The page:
University Press Roundup
Welcome to our weekly roundup of the best articles from the blogs of academic publishers! As always, if you particularly enjoy something or think that we missed an important post, please let us know in the comments. (And look back at our University Press Roundup Manifesto to see why we do this post every Friday.)
We have a rapid-fire round of links to the university press world for you this week. First, continuing the theme of Black History Month, the Oxford University Press and Arthur Knight, Associate Professor of American Studies and English at the College of William and Mary, celebrated the 90th birthday of Sidney Poitier, the pioneering African-American actor and cultural icon.
Film history was also on the docket of the University Press of Kentucky, which featured an excerpt from their new book Harry Langdon: King of Silent Comedy, by Gabriella Oldham and Mabel Langdon. The University of Texas focused on a smaller screen, posting an interview with author Stanley Corkin about his new book Connecting The Wire: Race, Space, and Postindustrial Baltimore.
As new challenges arose this week to immigration and deportation standards in the United States, Yuliya Komska, author of The Icon Curtain: The Cold War’s Quiet Border (2015), wondered what role ordinary citizens can play in ameliorating the harsh, often arbitrary dividing lines of international borders for the University of Chicago Press blog.
Continuing our recent theme of education on how the American government functions technically and legally, Mark Tushnet, William Nelson Cromwell Professor of Law at Harvard University, wrote about “The Substance of the Constitution: Rights, Structures, and Conventions” for the Yale University Press.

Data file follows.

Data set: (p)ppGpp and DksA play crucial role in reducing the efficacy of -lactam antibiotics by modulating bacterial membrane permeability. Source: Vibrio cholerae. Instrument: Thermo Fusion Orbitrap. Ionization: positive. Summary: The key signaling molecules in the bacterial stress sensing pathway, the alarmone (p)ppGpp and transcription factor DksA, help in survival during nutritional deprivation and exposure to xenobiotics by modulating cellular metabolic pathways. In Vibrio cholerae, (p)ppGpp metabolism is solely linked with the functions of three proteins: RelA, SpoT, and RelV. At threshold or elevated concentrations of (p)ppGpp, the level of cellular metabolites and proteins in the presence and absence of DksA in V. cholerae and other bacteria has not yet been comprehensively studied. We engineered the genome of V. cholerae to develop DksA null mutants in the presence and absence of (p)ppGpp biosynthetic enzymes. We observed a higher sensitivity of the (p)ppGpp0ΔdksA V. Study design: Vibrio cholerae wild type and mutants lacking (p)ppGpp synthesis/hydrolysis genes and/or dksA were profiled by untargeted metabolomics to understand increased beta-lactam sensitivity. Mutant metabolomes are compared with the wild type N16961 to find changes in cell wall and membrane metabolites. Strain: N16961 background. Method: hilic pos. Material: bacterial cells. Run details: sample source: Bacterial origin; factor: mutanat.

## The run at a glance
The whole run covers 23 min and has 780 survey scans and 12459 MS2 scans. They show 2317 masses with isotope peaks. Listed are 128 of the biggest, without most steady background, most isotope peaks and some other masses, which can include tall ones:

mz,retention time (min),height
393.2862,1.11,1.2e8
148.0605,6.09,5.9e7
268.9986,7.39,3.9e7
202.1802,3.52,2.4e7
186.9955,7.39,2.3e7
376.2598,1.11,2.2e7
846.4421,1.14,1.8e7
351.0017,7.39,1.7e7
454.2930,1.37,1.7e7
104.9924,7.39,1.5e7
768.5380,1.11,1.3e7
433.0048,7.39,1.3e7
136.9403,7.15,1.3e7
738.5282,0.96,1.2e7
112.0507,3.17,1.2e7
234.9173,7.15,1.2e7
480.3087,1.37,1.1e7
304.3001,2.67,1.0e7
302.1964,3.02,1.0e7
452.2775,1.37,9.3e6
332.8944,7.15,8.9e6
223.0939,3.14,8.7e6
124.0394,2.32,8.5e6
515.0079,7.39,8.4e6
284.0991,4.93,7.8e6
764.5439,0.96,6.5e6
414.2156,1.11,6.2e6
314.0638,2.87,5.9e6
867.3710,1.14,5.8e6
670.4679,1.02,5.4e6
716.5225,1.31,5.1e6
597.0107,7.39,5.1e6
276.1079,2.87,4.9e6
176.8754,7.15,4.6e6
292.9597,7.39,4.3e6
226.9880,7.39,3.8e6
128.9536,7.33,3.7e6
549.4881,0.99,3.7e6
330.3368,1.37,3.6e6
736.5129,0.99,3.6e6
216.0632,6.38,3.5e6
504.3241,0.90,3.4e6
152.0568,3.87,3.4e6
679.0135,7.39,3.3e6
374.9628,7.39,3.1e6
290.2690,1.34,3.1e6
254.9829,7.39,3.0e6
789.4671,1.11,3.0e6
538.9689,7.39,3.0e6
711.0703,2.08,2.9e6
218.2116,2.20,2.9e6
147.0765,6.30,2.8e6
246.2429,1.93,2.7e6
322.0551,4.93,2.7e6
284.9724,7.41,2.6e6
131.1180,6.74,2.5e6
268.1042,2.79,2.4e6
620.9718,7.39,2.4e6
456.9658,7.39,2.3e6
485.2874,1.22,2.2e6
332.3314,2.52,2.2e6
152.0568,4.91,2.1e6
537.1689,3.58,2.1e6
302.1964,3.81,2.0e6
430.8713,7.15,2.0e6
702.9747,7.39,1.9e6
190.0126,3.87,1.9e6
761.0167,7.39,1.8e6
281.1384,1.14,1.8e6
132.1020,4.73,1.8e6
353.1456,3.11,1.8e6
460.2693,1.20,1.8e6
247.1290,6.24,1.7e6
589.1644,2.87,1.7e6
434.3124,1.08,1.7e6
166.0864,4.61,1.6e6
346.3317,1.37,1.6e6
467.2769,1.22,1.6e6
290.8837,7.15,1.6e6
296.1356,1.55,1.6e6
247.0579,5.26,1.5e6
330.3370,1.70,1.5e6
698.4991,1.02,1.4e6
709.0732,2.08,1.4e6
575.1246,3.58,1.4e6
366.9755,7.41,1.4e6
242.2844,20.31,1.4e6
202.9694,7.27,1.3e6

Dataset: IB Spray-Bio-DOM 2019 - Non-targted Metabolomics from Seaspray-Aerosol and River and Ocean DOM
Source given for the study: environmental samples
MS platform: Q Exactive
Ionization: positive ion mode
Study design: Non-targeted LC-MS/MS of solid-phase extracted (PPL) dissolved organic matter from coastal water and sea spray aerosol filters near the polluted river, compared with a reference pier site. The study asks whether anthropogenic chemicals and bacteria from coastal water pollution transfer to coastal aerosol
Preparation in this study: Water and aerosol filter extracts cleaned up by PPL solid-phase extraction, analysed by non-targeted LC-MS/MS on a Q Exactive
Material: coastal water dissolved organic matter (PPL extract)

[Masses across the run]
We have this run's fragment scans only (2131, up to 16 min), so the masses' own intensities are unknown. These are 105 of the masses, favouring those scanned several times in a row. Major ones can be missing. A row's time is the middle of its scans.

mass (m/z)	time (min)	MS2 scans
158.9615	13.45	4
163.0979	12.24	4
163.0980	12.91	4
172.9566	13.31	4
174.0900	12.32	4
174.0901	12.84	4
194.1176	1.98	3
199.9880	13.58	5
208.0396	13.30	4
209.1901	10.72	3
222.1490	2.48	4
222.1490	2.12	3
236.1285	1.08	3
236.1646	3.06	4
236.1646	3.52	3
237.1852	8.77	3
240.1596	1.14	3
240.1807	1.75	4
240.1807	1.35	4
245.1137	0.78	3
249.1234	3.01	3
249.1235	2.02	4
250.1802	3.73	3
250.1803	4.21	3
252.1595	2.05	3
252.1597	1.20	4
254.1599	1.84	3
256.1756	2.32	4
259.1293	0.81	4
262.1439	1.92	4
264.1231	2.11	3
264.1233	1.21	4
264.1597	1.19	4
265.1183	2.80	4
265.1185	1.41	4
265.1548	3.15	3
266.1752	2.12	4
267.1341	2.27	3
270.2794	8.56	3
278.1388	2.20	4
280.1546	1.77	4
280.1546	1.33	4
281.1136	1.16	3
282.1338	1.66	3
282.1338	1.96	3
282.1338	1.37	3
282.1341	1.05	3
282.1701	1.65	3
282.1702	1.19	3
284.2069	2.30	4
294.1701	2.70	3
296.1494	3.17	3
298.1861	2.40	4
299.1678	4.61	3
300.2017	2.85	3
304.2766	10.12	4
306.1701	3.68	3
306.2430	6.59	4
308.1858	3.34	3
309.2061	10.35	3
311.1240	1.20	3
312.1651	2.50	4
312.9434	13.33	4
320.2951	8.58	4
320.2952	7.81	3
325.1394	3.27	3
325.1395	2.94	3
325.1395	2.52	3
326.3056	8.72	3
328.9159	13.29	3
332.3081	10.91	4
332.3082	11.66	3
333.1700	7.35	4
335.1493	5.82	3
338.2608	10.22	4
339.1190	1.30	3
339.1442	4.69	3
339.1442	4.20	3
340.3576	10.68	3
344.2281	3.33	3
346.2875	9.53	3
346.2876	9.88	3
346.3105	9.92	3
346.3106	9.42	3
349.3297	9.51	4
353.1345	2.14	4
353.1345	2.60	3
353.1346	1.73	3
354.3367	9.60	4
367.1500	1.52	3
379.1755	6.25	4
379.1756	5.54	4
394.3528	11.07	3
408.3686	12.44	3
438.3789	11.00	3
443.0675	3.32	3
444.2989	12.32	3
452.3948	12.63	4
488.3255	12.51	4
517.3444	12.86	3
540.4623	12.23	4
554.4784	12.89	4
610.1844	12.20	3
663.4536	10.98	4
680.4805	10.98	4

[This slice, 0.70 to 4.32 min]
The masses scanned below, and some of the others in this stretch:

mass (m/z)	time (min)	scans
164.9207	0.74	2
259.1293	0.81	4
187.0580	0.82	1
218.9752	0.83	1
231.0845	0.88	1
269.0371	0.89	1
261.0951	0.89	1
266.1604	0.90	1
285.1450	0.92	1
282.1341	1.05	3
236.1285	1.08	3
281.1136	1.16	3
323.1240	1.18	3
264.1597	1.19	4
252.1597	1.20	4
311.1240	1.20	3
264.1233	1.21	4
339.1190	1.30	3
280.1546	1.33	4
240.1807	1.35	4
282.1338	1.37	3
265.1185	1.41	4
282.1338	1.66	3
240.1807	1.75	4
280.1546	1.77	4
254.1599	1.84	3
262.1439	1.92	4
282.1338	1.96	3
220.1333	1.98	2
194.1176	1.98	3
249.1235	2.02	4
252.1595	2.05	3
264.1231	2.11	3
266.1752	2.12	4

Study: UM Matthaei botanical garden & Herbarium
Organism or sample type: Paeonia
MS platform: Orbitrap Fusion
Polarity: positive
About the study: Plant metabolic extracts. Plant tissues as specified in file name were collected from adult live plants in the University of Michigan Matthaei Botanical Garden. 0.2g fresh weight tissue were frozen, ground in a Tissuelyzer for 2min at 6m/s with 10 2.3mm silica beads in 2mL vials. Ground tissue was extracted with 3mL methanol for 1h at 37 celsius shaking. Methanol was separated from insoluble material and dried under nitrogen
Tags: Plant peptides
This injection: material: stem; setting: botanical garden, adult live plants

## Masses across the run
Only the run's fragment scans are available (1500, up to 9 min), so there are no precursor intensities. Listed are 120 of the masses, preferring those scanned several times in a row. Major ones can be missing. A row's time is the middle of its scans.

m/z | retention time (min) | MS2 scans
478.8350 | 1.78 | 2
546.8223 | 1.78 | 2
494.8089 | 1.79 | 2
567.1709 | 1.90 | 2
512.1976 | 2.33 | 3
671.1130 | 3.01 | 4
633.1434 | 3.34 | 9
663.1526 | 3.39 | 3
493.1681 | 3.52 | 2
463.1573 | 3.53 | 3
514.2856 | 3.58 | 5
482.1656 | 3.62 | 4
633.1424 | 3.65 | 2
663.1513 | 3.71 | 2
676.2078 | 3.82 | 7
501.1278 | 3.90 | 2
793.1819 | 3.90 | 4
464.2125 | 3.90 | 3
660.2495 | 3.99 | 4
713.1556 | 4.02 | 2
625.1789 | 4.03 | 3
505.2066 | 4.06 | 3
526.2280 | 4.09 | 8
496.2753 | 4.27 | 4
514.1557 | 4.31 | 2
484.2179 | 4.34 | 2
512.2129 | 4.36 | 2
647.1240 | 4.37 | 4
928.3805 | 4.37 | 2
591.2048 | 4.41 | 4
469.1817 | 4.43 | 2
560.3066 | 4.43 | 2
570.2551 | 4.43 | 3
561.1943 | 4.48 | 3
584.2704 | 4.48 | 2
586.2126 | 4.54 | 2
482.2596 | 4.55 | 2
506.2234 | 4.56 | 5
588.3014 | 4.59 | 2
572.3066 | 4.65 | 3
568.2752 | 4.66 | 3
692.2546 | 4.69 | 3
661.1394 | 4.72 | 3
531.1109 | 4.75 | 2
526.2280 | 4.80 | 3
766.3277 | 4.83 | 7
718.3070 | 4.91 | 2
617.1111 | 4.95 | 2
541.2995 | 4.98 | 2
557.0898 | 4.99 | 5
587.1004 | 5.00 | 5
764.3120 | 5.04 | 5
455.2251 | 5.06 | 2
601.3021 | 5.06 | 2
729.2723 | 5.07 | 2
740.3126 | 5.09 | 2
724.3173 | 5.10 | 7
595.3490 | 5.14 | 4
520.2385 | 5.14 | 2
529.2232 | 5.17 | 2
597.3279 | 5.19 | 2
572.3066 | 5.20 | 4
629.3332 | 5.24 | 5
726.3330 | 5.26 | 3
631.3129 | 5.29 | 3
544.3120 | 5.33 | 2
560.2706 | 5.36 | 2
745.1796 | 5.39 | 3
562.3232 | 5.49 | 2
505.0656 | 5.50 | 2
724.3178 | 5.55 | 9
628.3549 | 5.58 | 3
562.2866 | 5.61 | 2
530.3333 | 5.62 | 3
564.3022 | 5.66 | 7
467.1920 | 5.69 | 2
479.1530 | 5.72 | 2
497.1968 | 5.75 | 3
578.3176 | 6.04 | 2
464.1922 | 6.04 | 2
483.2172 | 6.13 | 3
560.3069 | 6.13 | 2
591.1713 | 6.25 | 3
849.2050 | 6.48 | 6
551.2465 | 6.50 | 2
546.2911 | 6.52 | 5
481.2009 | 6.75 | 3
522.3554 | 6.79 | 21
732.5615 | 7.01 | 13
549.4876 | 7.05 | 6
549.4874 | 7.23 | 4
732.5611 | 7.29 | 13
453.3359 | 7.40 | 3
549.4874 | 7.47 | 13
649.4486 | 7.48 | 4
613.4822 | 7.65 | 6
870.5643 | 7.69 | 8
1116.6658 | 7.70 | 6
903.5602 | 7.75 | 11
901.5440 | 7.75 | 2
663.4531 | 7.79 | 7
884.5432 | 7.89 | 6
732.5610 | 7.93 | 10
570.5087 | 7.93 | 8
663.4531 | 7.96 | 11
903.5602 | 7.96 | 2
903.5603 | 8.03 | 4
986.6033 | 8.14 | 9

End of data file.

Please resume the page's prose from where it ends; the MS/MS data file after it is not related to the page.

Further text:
At the Stanford University Press blog, author and novelist Bahiyyih Nakhjavani wrote a fascinating post on the “Language of Nowhere,” a phenomenon she sees as an essential feature of a fractured political world in which slips of the tongue become true and then false, and words “are a shifty lot, a bunch of two-faced turncoats that can say and gainsay in a single breath, swear and forswear, equate and equivocate.”
The University of North Carolina Press featured a guest post by Kristina Jacobsen, author of The Sound of Navajo Country: Music, Language, and Diné Belonging (2017), about the incredibly creative and syncretic culture she sees at the Gallup (Na’nízhoozhí) flea market in Navaho Nation.
And finally, looking behind the curtain of the university press scene, the Island Press asked Where Are They Now? about the many interns they’ve had over the years. (Your neighborhood CUP intern wishes you all a fantastic weekend!)
Thanks for reading! As always, we hope that you enjoyed the links. Please let us know what you think in the comments!